Despite increasingly frequent attacks, no update for Adobe's Reader
While the first websites are already exploiting the hole in Adobe Reader to infect Windows PCs, Adobe says that it does not plan to publish an "emergency patch" before January 12, 2010 because other holes would remain open if it did so.
The next round of updates is scheduled for January 12, and Adobe says it does not want to fiddle with scheduling. As Adobe's director of product security, Brad Arkin, explained, if the emergency patch were pulled forwards, the regular three-month patch cycle would have to be extended, possibly leaving other previously unknown holes unpatched for several weeks. It is not known whether these other holes are even more critical than the known one. On the last patch day in October, Adobe remedied 29 vulnerabilities in Reader. The vendor says that the workarounds published provide two ways of dealing with the problem for the time being.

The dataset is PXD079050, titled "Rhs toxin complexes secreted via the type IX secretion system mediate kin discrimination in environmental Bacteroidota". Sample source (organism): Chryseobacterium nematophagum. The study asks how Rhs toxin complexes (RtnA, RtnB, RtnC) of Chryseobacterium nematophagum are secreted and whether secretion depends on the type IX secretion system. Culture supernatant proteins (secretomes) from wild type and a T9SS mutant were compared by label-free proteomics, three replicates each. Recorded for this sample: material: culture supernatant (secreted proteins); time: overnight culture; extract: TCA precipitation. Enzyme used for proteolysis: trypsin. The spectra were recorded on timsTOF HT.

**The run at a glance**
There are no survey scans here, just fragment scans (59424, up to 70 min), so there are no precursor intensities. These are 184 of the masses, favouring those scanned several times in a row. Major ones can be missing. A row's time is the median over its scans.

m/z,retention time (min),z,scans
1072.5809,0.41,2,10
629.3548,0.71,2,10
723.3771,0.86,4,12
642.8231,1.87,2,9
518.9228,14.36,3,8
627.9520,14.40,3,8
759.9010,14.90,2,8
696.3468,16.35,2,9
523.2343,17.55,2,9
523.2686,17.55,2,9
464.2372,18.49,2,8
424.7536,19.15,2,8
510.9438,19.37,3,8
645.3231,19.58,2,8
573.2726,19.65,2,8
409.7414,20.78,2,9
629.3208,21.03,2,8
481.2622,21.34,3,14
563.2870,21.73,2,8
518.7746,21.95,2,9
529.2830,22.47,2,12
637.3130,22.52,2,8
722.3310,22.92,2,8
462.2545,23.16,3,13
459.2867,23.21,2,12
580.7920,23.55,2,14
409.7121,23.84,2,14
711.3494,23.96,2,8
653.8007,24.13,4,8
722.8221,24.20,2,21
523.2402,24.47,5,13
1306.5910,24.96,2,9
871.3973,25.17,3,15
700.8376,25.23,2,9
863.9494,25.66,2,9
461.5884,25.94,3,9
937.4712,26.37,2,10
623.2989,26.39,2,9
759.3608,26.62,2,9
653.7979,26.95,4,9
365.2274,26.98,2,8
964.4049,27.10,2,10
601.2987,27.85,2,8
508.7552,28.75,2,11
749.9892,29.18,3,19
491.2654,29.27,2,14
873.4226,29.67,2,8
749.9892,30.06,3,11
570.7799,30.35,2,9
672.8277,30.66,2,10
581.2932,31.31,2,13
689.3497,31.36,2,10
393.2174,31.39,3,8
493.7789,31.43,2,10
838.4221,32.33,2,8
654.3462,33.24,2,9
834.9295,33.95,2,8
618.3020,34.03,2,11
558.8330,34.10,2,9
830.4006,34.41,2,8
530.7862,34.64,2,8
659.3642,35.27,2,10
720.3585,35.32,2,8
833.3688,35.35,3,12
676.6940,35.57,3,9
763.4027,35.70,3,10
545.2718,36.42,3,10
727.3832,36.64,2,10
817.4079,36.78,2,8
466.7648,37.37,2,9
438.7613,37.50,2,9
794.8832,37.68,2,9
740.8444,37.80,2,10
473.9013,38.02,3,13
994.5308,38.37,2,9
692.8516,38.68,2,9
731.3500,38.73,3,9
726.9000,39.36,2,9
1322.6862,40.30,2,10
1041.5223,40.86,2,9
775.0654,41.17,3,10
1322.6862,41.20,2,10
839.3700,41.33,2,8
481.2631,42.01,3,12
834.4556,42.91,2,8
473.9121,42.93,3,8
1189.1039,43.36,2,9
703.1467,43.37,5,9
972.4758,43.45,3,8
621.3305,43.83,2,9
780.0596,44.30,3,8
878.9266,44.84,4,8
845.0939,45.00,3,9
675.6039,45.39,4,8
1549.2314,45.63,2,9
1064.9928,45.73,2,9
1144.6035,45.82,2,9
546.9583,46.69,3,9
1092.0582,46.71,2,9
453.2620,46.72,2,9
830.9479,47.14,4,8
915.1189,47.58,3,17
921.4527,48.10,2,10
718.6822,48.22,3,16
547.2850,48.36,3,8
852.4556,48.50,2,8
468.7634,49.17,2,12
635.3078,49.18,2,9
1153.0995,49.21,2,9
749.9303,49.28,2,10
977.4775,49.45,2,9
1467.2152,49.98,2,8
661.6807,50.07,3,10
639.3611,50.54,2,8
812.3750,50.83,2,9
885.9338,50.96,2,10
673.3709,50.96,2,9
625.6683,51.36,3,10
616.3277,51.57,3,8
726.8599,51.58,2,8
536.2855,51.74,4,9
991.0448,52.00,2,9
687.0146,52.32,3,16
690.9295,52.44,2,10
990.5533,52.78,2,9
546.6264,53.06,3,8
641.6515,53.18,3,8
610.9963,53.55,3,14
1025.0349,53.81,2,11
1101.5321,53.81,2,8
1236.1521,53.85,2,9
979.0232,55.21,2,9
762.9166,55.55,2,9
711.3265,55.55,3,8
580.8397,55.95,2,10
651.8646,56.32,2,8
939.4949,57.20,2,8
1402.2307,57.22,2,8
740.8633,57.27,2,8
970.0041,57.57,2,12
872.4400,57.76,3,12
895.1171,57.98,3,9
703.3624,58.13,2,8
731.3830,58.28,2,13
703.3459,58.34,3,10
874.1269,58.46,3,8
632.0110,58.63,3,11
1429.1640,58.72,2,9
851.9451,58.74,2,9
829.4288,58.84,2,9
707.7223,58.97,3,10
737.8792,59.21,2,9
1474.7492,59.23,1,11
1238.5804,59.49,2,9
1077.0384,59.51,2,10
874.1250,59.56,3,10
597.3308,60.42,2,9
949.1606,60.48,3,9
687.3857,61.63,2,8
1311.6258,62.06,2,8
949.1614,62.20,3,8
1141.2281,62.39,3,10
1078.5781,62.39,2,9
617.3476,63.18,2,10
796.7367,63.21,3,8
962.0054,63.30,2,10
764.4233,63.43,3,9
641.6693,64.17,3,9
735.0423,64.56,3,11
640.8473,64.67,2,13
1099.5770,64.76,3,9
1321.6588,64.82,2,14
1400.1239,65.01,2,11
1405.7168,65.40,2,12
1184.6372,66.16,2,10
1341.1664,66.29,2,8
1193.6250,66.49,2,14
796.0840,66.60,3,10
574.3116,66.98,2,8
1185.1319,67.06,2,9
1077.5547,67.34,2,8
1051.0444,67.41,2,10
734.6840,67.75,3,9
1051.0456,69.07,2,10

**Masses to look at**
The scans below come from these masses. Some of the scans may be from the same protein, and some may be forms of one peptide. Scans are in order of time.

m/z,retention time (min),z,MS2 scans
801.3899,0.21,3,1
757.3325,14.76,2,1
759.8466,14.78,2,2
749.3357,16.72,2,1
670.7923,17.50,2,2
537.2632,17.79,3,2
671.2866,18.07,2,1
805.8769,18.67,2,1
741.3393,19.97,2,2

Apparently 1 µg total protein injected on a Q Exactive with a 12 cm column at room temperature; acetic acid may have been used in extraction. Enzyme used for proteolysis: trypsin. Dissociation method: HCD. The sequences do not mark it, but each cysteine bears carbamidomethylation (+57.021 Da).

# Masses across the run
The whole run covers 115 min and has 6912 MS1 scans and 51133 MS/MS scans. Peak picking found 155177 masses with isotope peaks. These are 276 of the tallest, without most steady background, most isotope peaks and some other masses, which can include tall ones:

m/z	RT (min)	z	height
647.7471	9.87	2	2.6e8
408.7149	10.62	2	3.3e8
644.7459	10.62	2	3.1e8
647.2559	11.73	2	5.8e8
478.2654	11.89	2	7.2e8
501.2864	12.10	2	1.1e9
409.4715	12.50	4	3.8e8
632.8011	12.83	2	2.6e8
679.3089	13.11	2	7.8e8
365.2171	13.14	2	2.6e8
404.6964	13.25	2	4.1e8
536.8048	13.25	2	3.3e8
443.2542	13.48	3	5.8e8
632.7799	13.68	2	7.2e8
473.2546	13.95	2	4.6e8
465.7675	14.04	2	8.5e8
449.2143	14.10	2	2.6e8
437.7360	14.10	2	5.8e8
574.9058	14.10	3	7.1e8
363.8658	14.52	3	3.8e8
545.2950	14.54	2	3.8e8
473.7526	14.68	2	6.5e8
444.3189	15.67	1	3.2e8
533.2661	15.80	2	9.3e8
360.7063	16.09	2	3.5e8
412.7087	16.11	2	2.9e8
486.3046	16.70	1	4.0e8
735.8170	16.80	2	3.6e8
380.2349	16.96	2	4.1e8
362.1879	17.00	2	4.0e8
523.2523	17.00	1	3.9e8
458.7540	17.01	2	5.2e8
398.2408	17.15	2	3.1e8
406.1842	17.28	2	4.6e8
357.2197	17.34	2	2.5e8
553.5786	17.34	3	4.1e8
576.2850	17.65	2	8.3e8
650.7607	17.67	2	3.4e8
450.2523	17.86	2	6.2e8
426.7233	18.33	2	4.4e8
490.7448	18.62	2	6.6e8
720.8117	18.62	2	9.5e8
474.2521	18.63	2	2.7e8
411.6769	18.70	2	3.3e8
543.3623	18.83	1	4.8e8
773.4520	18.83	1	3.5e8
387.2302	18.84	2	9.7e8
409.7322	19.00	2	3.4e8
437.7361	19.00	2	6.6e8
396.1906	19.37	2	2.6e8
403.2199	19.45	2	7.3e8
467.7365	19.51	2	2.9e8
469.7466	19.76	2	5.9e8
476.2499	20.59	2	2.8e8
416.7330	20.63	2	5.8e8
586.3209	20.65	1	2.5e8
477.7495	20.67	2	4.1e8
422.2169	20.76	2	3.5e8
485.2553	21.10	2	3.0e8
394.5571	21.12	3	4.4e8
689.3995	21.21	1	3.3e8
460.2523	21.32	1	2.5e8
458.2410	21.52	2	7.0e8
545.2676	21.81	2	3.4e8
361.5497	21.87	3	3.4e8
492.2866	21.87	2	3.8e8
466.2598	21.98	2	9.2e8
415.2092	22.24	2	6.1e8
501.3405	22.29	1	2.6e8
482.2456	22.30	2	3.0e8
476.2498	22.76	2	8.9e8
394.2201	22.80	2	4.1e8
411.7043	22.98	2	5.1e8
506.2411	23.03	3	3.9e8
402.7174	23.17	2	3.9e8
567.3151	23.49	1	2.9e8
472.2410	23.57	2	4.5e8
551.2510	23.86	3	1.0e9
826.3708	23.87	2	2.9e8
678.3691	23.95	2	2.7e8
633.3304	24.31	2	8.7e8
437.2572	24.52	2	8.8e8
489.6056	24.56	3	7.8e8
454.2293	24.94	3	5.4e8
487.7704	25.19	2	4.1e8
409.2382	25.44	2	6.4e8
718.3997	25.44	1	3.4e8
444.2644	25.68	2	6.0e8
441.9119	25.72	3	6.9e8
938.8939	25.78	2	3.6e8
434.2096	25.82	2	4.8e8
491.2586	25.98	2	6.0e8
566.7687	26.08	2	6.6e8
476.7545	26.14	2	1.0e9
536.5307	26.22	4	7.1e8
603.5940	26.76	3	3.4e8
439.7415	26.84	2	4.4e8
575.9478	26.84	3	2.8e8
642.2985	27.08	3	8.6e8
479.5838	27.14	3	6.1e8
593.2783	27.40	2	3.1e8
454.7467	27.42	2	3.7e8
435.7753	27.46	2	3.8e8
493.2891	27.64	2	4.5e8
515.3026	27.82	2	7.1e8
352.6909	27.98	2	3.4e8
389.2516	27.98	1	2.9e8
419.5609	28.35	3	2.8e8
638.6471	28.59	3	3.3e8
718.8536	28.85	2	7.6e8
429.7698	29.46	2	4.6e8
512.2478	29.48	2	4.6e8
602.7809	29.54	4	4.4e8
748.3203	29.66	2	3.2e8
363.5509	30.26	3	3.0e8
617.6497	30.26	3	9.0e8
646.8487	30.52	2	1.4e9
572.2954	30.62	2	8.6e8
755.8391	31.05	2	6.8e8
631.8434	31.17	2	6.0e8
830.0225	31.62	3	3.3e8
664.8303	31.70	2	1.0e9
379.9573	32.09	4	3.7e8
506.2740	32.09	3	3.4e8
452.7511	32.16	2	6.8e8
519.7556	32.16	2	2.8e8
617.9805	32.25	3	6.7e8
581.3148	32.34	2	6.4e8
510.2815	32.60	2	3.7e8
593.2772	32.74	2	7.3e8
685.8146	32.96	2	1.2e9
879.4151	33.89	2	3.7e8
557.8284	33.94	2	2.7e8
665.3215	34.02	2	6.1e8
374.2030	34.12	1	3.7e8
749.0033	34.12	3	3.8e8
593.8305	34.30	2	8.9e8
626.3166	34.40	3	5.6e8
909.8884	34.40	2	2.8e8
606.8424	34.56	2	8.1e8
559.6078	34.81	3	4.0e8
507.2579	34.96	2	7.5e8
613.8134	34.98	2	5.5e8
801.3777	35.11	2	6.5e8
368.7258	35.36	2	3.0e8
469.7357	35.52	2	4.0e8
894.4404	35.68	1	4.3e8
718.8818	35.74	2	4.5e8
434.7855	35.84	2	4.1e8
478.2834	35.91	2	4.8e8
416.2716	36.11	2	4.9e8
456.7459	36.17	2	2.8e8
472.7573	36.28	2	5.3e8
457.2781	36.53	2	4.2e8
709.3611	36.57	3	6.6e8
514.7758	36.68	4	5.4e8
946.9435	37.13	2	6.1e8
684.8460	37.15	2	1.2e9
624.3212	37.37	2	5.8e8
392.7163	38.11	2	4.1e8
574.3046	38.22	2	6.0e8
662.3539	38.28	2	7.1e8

News portal timesunion.com reported the first attack of a website on visitors when displaying comics from service provider King Features. The report says that criminals penetrated King Features' database to inject specially crafted PDF documents. Automatically distributed to various portals, the documents then reached the websites of timesunion.com. There is still no word on how the criminals managed to break into the database.
- Adobe not planning to close critical vulnerability in Reader until January, a report from The H.
- Attacks on unpatched holes in Adobe Reader and Acrobat, a report from The H.